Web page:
I'm writing again...here's an excerpt

As I've stated here before, I've written one novel and have another that's unfinished that I gave up on after I lost part of it. I'm not sure if I'll ever go back and finish that second one or just be thankful for the time to practice writing something so long and detailed. About nine months ago, I started writing something that was inspired from day to day stuff I go through. I read it through recently and decided to continue adding to it but then had a neat idea for a new story. I don't know if it'll be as long as my unedited first novel, which currently sits at 61,082 words, but I'm excited to see where it goes. Here's an excerpt:

"Grey walls and the constant hum of the HVAC system coming from the utility room near Stewart’s cubicle were everyday constants. A much quieter hum, that took a very skillful ear, could be heard radiating from the hundreds of fluorescent bulbs that lit the rooms of the office building. Well used and often mismatched office furniture took up space inside each cubicle.  A few were “lucky” enough to have a cubicle system of matching drab colored drawers and shelves. This is a typical set up in offices across the country, the world even. Each day hundreds of thousands, if not millions, of workers came in, sat down, and…worked. Each breathing in what was more than likely cancerous air from filthy duct systems. The fluorescent bulbs giving off fake light so that one could see the meaningless papers on their desk, the keyboards they used to write reports, check email, and screw around until it was time to go home. The phone rang sporadically enough to keep the thought of being in a rat maze for eight hours a day at bay. But that thought was always in Stewart’s head. It may swim further back in his brain for a while but as it did laps, it always came back to the forefront.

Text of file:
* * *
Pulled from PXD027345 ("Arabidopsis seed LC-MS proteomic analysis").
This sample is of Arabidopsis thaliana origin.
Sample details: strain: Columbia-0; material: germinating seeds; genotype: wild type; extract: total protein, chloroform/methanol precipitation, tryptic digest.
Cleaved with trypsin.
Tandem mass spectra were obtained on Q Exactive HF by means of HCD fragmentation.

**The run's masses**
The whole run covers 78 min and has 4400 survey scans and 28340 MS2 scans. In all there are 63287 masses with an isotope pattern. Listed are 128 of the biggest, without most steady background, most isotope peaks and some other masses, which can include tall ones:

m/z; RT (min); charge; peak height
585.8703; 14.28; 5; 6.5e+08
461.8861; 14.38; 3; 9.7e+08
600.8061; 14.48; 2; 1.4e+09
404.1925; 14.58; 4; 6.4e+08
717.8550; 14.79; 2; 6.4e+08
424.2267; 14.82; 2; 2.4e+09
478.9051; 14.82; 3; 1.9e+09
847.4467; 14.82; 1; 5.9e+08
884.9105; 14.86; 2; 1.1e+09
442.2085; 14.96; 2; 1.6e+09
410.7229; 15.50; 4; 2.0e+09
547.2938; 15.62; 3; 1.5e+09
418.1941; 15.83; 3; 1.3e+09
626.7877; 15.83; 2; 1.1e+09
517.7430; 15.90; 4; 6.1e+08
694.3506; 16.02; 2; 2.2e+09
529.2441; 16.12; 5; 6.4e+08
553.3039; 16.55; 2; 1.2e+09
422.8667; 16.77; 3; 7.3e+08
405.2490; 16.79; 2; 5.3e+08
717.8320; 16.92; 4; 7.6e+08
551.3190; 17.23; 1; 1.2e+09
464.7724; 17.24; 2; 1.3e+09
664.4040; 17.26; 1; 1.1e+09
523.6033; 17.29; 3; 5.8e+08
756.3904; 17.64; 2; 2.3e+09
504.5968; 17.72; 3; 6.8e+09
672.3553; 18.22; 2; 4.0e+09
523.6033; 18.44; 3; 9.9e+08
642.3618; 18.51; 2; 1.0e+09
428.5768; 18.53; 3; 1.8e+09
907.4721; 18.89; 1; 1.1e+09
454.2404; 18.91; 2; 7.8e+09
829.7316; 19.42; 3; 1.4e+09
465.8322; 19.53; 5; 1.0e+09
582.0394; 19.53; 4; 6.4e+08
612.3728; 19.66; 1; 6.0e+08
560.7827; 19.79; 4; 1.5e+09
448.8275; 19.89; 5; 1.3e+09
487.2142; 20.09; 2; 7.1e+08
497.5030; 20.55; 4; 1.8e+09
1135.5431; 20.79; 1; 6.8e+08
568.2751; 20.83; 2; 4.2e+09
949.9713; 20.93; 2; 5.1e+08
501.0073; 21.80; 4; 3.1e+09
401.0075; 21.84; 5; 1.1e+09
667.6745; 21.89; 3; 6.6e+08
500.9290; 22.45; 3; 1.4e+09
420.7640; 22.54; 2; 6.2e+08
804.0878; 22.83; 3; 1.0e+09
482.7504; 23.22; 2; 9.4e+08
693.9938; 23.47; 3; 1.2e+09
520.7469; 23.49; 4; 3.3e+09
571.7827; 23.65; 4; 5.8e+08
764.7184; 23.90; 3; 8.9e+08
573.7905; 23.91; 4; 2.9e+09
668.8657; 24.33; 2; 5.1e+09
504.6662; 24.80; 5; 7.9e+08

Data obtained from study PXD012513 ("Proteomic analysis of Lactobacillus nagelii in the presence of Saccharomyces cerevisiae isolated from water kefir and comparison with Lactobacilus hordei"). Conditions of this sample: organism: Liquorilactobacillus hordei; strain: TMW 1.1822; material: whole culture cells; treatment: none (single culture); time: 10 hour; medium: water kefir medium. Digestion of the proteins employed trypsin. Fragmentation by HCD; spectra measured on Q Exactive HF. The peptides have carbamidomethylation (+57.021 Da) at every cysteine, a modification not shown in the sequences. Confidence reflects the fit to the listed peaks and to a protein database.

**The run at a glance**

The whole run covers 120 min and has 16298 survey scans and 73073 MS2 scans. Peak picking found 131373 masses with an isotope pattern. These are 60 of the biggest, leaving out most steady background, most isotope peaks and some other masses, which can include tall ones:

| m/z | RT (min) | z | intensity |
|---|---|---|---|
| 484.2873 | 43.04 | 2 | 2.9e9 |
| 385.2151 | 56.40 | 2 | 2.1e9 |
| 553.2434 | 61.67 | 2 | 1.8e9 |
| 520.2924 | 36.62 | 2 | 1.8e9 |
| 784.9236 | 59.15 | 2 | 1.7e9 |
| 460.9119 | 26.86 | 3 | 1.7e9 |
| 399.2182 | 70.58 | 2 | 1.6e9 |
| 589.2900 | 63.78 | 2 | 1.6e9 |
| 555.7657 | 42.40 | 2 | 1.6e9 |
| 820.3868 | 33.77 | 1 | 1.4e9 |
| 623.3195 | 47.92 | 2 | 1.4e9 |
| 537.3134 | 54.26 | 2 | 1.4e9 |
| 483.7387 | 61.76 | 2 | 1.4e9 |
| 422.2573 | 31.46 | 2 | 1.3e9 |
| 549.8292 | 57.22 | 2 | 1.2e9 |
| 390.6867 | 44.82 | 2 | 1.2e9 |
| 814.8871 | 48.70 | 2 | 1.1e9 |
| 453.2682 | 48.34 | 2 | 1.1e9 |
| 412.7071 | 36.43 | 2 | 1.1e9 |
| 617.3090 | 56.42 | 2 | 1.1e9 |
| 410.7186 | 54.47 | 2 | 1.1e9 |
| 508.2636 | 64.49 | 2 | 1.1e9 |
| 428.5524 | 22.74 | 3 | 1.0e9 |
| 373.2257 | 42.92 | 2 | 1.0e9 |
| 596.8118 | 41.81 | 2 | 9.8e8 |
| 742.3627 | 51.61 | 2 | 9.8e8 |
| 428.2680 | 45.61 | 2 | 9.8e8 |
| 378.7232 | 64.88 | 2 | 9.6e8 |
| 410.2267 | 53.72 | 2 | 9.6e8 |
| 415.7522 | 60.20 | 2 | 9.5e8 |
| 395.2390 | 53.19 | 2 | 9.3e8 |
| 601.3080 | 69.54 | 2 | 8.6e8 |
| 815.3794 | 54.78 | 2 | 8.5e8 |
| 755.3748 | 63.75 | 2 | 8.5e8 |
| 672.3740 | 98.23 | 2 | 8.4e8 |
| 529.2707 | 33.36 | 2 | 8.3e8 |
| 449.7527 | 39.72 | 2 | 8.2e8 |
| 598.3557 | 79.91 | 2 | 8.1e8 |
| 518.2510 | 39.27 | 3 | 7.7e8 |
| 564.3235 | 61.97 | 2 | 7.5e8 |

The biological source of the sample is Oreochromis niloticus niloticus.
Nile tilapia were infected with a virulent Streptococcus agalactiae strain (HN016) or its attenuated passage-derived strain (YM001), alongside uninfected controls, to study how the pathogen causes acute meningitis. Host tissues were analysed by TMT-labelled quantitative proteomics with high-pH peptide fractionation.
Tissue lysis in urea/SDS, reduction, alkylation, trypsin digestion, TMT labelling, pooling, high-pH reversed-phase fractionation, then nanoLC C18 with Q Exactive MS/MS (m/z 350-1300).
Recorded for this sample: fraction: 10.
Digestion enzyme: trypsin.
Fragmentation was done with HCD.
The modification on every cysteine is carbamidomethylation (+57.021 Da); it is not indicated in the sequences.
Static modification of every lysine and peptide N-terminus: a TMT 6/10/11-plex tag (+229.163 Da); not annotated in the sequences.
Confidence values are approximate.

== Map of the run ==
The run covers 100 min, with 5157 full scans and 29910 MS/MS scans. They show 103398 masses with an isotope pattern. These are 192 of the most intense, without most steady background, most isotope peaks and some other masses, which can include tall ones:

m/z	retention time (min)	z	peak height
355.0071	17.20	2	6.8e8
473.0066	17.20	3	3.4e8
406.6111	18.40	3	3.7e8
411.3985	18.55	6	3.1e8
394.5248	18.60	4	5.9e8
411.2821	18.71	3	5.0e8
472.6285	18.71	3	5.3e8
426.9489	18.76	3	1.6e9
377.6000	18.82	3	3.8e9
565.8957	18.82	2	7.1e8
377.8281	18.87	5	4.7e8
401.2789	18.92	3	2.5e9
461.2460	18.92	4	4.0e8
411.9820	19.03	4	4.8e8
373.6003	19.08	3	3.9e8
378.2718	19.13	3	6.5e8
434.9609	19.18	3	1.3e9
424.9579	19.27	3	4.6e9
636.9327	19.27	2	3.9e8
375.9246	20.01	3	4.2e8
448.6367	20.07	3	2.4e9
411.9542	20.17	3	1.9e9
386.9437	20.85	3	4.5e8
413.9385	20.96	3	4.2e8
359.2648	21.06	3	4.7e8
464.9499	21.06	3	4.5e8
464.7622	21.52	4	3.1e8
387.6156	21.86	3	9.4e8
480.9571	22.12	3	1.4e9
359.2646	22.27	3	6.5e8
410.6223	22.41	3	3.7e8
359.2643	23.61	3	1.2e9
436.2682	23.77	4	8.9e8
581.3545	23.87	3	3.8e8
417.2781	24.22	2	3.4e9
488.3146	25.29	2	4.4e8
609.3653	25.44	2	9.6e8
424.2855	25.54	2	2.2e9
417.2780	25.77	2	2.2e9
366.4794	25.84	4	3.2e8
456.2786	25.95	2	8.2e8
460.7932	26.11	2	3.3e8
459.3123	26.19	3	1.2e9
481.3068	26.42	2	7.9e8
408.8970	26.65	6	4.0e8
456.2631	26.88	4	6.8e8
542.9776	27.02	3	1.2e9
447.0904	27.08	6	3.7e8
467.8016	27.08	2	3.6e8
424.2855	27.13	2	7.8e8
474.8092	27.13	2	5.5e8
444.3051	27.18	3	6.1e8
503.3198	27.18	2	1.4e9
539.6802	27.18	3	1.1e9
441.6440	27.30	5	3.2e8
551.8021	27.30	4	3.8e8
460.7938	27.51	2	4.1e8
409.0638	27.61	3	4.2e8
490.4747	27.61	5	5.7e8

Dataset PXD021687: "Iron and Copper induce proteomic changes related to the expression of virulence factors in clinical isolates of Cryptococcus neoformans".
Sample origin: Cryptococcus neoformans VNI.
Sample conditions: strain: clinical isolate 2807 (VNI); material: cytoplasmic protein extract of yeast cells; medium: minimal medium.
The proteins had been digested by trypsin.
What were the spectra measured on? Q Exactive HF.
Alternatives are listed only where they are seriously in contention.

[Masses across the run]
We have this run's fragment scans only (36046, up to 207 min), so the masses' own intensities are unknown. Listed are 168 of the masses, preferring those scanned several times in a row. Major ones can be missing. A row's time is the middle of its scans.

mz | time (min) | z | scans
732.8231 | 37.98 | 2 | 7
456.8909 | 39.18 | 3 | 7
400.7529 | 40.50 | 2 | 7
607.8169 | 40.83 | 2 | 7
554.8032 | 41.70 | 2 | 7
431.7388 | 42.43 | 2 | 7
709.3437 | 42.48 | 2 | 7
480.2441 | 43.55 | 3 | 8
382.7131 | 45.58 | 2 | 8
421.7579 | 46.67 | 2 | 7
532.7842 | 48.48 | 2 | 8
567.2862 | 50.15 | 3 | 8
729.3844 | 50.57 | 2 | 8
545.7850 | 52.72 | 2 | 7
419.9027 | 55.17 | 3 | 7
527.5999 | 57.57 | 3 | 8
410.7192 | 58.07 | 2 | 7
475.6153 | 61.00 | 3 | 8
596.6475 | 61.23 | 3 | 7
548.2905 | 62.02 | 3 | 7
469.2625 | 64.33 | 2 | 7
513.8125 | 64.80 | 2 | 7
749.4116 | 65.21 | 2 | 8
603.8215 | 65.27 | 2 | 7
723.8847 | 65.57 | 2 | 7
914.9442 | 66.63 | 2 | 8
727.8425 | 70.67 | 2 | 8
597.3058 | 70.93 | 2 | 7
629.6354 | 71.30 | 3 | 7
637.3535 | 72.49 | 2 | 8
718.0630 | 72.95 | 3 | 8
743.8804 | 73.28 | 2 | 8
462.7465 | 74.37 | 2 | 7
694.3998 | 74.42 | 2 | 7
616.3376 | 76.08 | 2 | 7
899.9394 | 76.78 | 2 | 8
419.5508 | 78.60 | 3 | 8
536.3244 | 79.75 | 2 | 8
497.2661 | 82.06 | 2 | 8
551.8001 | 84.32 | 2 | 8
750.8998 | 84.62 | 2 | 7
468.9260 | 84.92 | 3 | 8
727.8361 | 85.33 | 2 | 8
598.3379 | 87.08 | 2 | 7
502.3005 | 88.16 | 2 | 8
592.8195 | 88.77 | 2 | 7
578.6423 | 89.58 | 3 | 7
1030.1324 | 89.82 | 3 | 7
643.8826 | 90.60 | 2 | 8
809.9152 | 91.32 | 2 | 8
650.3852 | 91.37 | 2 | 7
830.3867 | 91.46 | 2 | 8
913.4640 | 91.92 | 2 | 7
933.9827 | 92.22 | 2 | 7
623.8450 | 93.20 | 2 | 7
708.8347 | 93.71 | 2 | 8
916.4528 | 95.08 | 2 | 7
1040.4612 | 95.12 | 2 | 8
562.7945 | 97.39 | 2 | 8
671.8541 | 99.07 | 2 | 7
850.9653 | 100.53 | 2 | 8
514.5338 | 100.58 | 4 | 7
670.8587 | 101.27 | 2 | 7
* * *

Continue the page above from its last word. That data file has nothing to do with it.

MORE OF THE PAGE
“Do you want your door shut or open?” a female voice asked from the other side of a cubicle wall. Some incoherent mumble was followed by the sound of the door’s latch hitting the strike plate. Stewart heard this interaction and sound multiple times a day, so many times that you’d think that after a while he wouldn’t even pay attention to it. But every time, he listened for the answer to the question and every time the snap of metal on metal came. Little interactions similar to those happened every single day and yet, Stewart couldn’t ignore them. Not that he was trying to but when he gave it some thought, he wondered why he always took notice. “I’m driving myself mad,” he thought. But that wasn’t the only thing that was driving him mad. There were many other things, most of them trivial, things that shouldn’t bother him but did because that was one of his quirks. 

Traffic, or rather, driving was one of the things that bothered him the most. His daily commute wasn’t that bad but there was always at least one other driver that got him riled up. This tended to happen on the drive home when there were more cars on the road, but maybe he wasn’t awake enough to see it on the ride in to the city. A slow moving sedan going under the speed limit, even just one mile an hour under, would be enough to set him off. Especially if there was no way to pass that car due to the traffic in the other lanes. Stewart could never comprehend why people drove so slowly and would often ask aloud in his passenger-less car “why can’t everyone drive just a little bit faster?” Then he’d remember videos he’d seen online that showed what roads with autonomous cars would look like. There’d be no reason for stop signs or stop lights, things just hummed along as vehicles slowed and sped up. Accidents would almost cease to exist. This excited Stewart until he then remembered that he’d be long dead before this ever happened. The right to drive would undoubtedly become a sticking point in getting to that utopian set up. Partisan politics would delay the great idea for decades.